B.C. steps in as local government struggles to get allegedly stolen files back from former IT manager

Saanich Municipal Hall pictured in May 2023. The district has called on the province to help resolve an alleged privacy breach, claiming its former IT manager isn't returning internal documents he copied to his personal drive. (Mike McArthur/CBC - image credit)
Saanich Municipal Hall pictured in May 2023. The district has called on the province to help resolve an alleged privacy breach, claiming its former IT manager isn't returning internal documents he copied to his personal drive. (Mike McArthur/CBC - image credit)

Thousands of copied internal files. Hundreds of documents with confidential information. A rogue IT manager accused of helping his son in a fight with his neighbour. A defeated local government asking the province to bring in its top legal minister.

These are elements of a drawn-out privacy-breach battle involving the largest municipality on Vancouver Island and one of its ex-employees, which recently escalated to the point where B.C.'s attorney general has become involved to try to fix the situation.

"This is an unusual matter," said Troy DeSouza, a lawyer who's specialized in local government litigation for more than 25 years.

"It's not too often that you get internal unauthorized information accesses like this and then, more importantly, a refusal to either acknowledge or delete the information."

The province filed a rare petition in B.C. Supreme Court last week asking for a court order to force Guy Gondor, the man accused of copying the internal files, to destroy them or give them back.

2,500+ files copied to personal drive, claim says

The petition claims the privacy breach started with Gondor, the former IT manager for the District of Saanich.

Gondor is accused of copying 2,580 internal files from a shared work drive to his personal drive on two occasions in December 2021 and January 2022.

Two months later, B.C.'s Office of the Information and Privacy Commissioner (OIPC) received two DVDs in the mail. They were loaded with district files — mostly to do with Saanich's engineering department.

Court documents said the DVDs were shipped anonymously.

Francis Ferland/CBC
Francis Ferland/CBC

Some of the files concerned Gondor's son, Darian, who has for years been fighting with the district and his neighbours in a rural part of the municipality.

Darian Gondor has met resistance trying to turn his hilly Meadowbrook Ridge property into a hobby farm. Court documents said his neighbours have filed nearly 50 bylaw complaints against him, while he's filed nine against them.

The petition said Darian emailed the district to complain about his neighbour cutting down trees two days after OPIC staff received the DVDs.

In his email, Darian attached two documents as evidence his neighbour has broken rules. He said the files had "recently" come "into his possession," but didn't say how.

Saanich said the documents — a letter and a field report — had only ever been shared between district staff and the neighbour, and Darian never filed a freedom of information request to get them otherwise.

Suspecting a leak, the district hired an outside firm to investigate. The petition said KPMG found Guy Gondor's employee login was the one used to copy the files and burn them to the DVDs.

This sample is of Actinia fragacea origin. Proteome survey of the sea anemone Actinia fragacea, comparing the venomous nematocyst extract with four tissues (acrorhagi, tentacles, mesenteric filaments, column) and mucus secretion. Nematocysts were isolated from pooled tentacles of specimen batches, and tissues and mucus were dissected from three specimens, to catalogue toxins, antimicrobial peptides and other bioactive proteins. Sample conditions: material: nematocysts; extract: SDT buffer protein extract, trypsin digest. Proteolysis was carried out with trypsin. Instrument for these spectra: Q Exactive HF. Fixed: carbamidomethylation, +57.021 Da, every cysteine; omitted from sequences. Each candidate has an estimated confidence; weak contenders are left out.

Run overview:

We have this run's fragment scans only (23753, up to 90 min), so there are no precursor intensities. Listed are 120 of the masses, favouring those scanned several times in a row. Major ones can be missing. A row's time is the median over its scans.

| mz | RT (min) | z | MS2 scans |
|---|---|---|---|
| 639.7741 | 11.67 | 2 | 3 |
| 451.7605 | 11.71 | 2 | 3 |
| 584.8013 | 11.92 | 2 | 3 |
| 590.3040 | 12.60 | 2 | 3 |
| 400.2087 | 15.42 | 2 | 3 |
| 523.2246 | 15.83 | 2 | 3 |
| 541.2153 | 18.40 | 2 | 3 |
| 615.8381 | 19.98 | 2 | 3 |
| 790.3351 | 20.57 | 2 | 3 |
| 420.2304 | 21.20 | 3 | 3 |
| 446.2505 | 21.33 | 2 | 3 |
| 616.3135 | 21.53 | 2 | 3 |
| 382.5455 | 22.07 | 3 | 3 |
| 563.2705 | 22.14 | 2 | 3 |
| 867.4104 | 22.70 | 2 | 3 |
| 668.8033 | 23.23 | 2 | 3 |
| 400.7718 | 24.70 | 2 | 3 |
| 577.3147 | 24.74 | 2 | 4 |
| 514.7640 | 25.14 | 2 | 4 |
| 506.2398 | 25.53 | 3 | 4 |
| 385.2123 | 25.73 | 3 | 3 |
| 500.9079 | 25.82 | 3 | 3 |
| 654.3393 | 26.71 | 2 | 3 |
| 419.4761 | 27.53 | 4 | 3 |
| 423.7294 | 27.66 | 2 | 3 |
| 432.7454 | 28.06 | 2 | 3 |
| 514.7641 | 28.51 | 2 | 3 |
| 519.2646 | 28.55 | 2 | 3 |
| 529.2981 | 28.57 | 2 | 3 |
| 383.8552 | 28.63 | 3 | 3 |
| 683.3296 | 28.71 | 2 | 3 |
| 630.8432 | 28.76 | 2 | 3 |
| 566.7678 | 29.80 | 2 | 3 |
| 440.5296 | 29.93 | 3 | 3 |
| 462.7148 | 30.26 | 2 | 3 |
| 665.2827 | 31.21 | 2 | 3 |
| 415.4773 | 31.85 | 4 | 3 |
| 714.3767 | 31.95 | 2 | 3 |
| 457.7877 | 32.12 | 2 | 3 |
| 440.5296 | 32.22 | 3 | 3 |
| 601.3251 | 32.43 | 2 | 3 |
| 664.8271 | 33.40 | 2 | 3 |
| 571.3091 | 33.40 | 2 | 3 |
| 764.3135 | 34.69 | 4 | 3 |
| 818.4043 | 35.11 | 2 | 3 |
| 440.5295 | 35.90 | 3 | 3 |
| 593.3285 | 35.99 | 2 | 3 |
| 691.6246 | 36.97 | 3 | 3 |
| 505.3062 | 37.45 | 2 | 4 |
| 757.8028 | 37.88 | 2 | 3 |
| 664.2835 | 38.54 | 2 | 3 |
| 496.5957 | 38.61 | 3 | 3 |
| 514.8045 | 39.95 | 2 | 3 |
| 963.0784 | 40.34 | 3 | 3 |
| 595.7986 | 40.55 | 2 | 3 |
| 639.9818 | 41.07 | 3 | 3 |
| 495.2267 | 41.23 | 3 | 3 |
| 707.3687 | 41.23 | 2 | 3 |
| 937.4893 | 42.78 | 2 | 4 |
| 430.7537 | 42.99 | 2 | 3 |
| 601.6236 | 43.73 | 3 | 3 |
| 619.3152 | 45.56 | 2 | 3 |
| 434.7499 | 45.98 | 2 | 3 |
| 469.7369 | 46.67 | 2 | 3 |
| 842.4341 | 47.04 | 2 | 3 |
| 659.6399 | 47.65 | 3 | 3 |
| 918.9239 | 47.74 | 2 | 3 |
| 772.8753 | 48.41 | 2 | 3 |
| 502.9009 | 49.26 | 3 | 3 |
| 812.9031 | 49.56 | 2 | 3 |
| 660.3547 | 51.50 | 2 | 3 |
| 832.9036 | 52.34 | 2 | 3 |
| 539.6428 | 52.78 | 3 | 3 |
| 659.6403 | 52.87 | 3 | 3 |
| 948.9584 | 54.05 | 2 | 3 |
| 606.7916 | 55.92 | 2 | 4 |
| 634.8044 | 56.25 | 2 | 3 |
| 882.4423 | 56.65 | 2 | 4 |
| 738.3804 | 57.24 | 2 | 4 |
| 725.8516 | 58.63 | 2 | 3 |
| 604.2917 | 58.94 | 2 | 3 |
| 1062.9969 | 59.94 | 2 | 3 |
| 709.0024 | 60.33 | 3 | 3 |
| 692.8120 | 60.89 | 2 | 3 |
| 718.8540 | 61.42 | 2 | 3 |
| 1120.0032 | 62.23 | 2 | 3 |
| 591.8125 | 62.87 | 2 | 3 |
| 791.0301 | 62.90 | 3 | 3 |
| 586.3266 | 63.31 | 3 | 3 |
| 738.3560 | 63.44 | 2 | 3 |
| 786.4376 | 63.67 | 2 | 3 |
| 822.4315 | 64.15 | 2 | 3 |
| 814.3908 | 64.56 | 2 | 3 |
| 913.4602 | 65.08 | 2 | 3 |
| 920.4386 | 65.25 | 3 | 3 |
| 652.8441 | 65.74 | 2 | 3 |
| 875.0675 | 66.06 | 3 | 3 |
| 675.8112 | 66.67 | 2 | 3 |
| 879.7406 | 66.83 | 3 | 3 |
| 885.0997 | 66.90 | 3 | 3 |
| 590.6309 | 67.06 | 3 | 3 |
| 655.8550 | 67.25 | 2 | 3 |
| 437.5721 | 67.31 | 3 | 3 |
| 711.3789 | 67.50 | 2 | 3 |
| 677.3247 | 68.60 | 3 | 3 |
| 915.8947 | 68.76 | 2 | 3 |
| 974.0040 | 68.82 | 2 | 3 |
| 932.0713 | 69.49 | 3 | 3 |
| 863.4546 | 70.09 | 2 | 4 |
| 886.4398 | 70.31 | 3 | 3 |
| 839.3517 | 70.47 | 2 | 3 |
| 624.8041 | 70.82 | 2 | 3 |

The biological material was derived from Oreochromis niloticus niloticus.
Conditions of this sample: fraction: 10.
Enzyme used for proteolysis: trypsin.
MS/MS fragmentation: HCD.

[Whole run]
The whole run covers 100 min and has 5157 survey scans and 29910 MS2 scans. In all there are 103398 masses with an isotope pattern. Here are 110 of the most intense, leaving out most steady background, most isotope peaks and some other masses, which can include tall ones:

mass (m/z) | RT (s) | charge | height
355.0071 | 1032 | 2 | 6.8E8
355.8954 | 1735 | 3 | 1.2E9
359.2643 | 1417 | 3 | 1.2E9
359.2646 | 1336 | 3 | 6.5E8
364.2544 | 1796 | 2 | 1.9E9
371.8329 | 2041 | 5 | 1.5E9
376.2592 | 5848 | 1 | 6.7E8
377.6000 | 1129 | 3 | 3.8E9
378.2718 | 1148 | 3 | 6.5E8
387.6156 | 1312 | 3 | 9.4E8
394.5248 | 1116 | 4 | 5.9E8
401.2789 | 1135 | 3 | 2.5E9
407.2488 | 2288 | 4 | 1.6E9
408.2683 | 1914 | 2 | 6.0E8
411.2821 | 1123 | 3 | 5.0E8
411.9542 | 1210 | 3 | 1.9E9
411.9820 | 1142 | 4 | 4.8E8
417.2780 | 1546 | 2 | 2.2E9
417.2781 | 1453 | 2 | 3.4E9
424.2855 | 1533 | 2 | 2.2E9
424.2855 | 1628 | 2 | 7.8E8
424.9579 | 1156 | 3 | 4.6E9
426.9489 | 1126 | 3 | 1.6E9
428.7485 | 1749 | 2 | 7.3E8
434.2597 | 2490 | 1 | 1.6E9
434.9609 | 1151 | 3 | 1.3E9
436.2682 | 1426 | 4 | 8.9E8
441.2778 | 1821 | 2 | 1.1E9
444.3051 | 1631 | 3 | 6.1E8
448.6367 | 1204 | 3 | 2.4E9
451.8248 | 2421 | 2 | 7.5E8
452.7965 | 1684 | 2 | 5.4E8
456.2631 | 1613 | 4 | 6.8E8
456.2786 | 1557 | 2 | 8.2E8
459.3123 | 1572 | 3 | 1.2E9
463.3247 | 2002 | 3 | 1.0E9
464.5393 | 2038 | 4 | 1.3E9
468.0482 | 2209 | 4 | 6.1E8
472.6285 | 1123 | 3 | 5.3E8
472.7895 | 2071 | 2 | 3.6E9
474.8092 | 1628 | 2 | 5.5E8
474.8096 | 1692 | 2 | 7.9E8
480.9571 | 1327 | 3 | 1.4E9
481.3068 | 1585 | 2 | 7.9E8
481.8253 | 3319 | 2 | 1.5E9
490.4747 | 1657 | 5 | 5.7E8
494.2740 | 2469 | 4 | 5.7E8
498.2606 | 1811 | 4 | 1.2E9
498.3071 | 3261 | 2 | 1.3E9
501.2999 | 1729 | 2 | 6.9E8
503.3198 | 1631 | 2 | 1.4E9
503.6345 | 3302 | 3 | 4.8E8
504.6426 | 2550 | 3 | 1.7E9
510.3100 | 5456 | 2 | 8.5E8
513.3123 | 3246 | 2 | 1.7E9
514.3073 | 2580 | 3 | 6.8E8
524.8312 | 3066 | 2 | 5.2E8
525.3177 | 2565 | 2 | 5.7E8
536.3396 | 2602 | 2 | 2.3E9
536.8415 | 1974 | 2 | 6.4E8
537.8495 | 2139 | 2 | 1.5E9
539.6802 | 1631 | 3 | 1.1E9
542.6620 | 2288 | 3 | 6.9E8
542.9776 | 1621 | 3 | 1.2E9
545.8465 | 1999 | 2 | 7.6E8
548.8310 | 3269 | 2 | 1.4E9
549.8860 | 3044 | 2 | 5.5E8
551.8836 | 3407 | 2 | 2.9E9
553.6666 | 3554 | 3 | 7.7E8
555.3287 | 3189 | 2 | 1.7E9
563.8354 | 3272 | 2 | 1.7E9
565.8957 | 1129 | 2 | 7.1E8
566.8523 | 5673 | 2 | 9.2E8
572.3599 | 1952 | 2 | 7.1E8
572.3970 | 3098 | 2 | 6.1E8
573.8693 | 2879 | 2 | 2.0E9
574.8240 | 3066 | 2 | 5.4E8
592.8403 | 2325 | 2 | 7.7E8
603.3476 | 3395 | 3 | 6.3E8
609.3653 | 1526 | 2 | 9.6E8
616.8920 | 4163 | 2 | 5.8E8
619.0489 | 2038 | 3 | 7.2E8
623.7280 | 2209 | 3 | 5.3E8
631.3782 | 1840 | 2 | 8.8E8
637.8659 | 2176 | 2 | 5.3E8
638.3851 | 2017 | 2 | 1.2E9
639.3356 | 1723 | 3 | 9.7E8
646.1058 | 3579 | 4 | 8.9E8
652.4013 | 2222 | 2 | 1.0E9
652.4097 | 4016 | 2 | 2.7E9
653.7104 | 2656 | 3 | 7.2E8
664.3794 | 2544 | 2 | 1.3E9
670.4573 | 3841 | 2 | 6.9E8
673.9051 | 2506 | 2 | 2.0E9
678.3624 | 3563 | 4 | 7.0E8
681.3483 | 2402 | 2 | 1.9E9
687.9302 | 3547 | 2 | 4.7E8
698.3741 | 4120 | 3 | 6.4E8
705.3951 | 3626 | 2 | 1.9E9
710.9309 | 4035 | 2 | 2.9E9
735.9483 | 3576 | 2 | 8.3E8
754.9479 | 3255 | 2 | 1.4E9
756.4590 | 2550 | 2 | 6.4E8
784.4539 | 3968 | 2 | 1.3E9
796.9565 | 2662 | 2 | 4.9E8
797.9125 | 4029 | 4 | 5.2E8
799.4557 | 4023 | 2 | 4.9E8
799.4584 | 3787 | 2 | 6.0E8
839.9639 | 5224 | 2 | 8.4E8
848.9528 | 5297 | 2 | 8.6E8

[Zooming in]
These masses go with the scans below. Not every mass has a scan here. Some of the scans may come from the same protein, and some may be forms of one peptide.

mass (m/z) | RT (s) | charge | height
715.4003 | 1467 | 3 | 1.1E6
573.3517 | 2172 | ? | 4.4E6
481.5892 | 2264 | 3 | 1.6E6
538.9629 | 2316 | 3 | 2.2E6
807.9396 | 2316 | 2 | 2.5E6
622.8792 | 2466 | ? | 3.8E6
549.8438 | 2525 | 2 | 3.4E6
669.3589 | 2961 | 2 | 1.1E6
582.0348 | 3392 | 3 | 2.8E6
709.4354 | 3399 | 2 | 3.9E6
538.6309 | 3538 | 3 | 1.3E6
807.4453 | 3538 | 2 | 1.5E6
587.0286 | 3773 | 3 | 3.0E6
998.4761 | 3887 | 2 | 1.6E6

It is still not known who mailed the DVDs to OIPC.

None of the allegations in the petition have been proven in court.

Guy Gondor has not filed a response to the claim in court and did not respond to requests for comment from CBC News.

301 files with addresses, emails

Aside from containing information about Darian Gondor's neighbour, the petition said a portion of the copied files contained other people's personal information, including residential addresses, names, email addresses, phone numbers, internal employee ID numbers and some "personal views and opinions."

Saanich said it sent Guy Gondor two letters asking him to return or delete the files last year. Court documents include a brief letter Gondor sent in response on June 16.

"l am confused as to why you would be sending me these letters as my access credentials would not provide access to personal information. As you are aware, my unique user name ... did not have any privileges that would grant access to any personal information," the letter read.

"In addition, my user name did not have access to any corporate applications that would have access to the personal information of the Saanich residents.

"I am a strong advocate for protecting the privacy of citizen's data and would not access data outside of the scope and duties assigned to me by the District of Saanich."

District asks province to intervene

In July 2022, the district asked the attorney general for help getting the documents back — the first time the city has ever done so in a privacy breach case.

"Saanich is committed to protecting personal information and follows rigorous privacy and security processes in accordance with the Freedom of Information and Protection of Privacy Act (FIPPA)," the district said in a statement to CBC News.

"If a privacy breach occurs, Saanich takes immediate action to investigate, contain and secure the information."

Under FIPPA, B.C.'s attorney general has the authority to apply for court orders on behalf of a public body to force people to return or destroy private information if they aren't authorized to have it.

DeSouza, the lawyer, said the province has only won such an order once before.

In 2018, a former city councillor in Nanaimo was among three people ordered to delete copies of confidential city documents and related online posts after the attorney general filed a similar petition in B.C. Supreme Court.